• Finish up those tasks you have been avoiding (those closets aren’t going to organize themselves). The simple act of checking something off a to-do list causes our brains to release the feel-good hormone dopamine. [2]
  • Uneasy around technology? Maybe now is the time to test it out.


  1. Create a daily routine

For many of us, our regular routines have been thrown off track! Set yourself up with a new COVID routine, even if it is temporary. Our brains love order, and you’ll feel less stress if you are in control of your time.

  • Include things you can check off a to-do list to gain a feeling of accomplishment (even if it’s have a shower and wear pants today).
  • Schedule time to do something you enjoy. The simple act of looking forward to something releases those feel-good hormones, [3]and helps to brighten your mood.
  • Be sure to include connecting with people somehow (maybe a daily chat with a friend or family member, or joining an online meeting).


  1. Do something to help others.

A win-win situation! Not only does it benefit whoever is on the receiving end of your kindness, but it makes you feel good about yourself and generally makes the world a better place. It doesn’t have to be a huge grand gesture – a little kindness goes a long way!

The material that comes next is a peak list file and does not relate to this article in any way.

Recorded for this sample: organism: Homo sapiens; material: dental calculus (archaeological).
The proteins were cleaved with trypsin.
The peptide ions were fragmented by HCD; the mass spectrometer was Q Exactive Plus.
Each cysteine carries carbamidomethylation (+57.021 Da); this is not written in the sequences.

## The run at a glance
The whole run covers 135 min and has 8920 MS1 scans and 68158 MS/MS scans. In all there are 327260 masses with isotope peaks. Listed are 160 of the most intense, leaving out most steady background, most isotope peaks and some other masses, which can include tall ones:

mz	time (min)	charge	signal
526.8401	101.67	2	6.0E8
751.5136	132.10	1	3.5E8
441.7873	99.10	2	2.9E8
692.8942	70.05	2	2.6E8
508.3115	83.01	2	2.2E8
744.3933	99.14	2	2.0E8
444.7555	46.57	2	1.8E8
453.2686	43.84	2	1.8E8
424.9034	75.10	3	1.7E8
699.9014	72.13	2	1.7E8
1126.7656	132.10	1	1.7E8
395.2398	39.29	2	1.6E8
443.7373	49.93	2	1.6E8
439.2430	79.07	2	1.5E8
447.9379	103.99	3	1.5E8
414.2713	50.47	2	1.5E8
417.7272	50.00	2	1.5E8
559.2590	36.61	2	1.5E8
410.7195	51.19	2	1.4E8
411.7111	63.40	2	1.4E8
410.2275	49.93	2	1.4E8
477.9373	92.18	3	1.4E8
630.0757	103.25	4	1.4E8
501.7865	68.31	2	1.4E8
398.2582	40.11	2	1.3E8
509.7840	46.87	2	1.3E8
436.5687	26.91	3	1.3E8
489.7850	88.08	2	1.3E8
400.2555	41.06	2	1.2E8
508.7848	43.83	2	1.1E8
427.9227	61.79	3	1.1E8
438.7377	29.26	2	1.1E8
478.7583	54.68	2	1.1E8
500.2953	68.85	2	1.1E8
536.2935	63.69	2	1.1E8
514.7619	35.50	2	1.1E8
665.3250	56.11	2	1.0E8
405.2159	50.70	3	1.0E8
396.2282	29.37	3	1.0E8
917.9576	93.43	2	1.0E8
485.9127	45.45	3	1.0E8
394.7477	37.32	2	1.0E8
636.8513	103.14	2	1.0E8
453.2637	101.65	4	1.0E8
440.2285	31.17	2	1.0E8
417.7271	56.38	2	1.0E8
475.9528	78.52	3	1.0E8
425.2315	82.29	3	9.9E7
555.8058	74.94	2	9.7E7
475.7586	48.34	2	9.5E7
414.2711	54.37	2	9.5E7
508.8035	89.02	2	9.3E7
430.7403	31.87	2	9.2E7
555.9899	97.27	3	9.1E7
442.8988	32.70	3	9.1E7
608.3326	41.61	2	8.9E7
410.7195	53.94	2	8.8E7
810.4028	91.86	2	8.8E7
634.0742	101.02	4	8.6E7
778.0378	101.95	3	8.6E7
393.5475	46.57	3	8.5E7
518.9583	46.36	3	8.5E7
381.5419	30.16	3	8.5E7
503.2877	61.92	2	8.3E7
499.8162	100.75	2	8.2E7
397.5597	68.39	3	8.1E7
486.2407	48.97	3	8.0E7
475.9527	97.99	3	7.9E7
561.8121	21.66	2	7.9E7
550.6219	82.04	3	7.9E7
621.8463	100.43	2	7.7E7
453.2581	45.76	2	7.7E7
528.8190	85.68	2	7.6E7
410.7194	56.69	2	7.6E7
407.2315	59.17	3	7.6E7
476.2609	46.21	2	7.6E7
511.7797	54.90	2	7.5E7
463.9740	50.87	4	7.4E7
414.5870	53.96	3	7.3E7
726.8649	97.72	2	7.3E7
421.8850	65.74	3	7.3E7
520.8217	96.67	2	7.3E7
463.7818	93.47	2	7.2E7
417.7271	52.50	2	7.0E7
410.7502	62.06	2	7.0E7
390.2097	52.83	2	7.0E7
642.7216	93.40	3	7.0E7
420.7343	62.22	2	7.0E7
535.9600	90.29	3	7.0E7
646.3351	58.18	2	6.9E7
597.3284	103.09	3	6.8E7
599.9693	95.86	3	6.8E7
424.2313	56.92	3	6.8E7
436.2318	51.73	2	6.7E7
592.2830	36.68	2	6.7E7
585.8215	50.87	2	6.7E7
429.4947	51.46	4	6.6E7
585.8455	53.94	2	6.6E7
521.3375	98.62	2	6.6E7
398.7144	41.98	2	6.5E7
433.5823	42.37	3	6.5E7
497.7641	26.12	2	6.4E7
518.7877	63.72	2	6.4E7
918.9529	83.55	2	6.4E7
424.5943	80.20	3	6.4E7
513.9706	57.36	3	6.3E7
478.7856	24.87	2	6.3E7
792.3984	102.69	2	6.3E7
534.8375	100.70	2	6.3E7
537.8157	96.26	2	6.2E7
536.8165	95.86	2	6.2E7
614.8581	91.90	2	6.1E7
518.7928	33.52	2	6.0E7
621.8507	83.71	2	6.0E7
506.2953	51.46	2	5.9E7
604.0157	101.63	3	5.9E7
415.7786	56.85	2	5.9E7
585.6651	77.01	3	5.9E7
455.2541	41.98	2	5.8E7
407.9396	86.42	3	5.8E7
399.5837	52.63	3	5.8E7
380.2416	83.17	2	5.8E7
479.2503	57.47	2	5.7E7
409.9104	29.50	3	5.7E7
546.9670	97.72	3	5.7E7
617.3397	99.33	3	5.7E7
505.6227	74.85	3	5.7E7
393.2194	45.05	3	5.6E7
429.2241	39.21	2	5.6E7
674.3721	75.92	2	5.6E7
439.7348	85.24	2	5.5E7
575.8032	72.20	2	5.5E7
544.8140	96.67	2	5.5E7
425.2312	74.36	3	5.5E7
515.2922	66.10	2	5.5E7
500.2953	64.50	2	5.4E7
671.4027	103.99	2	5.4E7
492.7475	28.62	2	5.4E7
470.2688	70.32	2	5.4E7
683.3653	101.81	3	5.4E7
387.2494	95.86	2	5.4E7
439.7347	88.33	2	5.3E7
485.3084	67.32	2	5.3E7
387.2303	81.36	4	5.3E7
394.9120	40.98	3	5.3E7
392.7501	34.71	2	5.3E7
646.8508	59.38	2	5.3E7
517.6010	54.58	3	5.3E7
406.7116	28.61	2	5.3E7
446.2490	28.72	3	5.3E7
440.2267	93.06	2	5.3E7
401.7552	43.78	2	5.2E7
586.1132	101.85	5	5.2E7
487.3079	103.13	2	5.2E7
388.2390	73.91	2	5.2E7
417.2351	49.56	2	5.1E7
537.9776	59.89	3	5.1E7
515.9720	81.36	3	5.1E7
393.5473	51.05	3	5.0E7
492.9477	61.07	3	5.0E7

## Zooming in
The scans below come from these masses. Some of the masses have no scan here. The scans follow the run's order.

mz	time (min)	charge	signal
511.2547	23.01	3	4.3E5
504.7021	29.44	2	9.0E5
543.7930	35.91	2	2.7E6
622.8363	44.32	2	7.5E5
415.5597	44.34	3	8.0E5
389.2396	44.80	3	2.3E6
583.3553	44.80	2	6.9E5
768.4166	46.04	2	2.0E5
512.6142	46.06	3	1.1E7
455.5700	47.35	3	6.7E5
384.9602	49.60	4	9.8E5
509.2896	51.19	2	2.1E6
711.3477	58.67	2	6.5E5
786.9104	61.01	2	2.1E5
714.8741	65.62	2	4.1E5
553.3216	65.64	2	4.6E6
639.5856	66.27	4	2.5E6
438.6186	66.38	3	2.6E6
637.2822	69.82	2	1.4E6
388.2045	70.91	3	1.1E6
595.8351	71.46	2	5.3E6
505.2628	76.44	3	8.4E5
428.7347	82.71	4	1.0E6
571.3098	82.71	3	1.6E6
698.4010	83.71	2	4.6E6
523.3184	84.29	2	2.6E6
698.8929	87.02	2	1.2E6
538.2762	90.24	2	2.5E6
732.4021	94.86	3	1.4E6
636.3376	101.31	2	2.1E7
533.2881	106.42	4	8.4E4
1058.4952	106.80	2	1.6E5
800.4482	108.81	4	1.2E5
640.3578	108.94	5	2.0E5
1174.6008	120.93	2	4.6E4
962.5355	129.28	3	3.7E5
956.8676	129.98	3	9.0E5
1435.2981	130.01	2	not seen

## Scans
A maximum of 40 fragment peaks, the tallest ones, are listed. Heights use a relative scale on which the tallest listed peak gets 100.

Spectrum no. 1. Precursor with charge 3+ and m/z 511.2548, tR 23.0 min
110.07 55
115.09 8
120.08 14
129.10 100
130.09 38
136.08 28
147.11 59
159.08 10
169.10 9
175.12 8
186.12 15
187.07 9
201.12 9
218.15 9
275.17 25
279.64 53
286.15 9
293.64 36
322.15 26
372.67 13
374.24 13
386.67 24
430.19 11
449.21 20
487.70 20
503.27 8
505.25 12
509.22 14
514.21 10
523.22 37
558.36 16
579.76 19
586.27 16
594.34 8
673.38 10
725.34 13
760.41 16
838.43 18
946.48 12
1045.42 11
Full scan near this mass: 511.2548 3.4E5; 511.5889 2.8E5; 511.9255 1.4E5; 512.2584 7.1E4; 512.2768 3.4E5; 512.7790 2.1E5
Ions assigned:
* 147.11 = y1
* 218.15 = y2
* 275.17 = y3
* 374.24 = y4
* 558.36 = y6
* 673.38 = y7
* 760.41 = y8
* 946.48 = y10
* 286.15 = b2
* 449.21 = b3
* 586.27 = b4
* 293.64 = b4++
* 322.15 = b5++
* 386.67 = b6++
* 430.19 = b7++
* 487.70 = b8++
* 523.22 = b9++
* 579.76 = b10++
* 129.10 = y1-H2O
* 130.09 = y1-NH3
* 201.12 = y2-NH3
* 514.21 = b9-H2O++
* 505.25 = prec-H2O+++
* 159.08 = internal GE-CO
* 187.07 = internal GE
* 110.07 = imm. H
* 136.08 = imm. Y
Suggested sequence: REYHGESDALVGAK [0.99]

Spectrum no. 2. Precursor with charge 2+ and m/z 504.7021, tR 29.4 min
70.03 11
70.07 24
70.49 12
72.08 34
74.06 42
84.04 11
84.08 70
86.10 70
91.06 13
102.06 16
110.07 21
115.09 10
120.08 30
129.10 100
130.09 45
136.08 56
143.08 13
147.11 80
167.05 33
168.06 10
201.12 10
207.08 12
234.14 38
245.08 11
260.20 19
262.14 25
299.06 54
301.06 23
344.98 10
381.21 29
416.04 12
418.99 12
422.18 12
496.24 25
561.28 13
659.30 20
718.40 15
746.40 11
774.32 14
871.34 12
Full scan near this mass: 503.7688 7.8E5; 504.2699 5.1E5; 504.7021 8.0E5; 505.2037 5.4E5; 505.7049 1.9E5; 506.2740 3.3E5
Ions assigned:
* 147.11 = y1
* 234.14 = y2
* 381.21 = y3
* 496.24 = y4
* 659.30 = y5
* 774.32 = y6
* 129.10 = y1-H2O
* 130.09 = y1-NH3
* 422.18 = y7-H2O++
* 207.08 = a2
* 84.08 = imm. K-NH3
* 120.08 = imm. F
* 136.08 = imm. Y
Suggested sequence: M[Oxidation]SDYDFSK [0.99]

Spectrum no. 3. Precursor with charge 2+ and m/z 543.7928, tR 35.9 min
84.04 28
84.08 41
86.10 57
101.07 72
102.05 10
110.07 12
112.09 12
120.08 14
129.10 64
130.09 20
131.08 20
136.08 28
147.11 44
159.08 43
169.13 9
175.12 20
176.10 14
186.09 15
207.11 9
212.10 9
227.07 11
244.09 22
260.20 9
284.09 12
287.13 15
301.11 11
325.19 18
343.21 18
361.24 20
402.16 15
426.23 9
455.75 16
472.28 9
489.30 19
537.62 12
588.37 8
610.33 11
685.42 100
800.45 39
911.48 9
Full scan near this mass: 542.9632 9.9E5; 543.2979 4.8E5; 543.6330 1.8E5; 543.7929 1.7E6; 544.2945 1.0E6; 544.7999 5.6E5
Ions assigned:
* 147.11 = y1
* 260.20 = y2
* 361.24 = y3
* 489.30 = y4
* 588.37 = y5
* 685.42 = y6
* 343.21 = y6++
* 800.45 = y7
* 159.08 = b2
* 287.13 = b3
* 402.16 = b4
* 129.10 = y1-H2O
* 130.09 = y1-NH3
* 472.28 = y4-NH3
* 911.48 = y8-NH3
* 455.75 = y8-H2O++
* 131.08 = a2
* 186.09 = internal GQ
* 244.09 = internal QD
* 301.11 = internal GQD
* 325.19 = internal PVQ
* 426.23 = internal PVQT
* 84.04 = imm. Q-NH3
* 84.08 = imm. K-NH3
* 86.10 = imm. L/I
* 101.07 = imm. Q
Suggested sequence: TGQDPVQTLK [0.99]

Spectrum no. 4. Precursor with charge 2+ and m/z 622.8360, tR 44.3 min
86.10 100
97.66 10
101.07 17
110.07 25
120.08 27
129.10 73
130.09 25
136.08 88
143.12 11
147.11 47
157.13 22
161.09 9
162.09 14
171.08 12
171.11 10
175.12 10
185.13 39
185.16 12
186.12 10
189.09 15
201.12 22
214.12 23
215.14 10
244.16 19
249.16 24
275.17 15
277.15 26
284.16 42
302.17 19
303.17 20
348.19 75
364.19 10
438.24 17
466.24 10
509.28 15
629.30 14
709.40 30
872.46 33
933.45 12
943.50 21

• Call someone to check in on them.
  • Send flowers or a surprise to a loved one.
  • Drop a little treat on a neighbour’s doorstep.
  • Paint rocks/signs and leave them on walking trails.
  • Donate your time to a charity.
  • Think about what you are good at and do that – do you bake? Knit? Fish? Golf? How can you use your talents to do some good and make the world a better place?


  1. Be kind and seek out a connection.

We all need to be kind to each other and ourselves right now. Part of the reason this isolation is so challenging is that we are hard-wired to seek human connection, especially in times of hardship and stress.

Jen Marr, CEO and founder of Inspiring Comfort, and Author of Paws to Comfort, explains “During difficult times, our bodies release the stress hormone cortisol, along with a little oxytocin (the relationship hormone). It’s like your body is saying: we are hurt, go find someone.”

  • Reach out to a loved one – think of it as physical distancing rather than social distancing. Get creative with the way you connect with others.
  • Join an online support group.
  • Create a group with people who have similar interests, like a book club or knitting club where you all work on the same projects.
  • If you are struggling, ask for help.


We are all built to do hard things. And you are stronger than you might feel right now. Take it one day at a time, one step at a time. Brighter days are ahead.



Lori Grover is a guest writer for Mackenzie’s Mission. She was diagnosed with AL Amyloidosis in 2016 and writes to share experiences and lessons learned during her journey.  More wonderful blogs by Lori can be found on her page Amyloid Assassin.  Lori is a freelance copywriter, and a mom of two wonderful boys. She loves writing, reading, and all things crafty. 

[1] Harvard Business Review

[2]  Psychology Today

[3] Psychology Today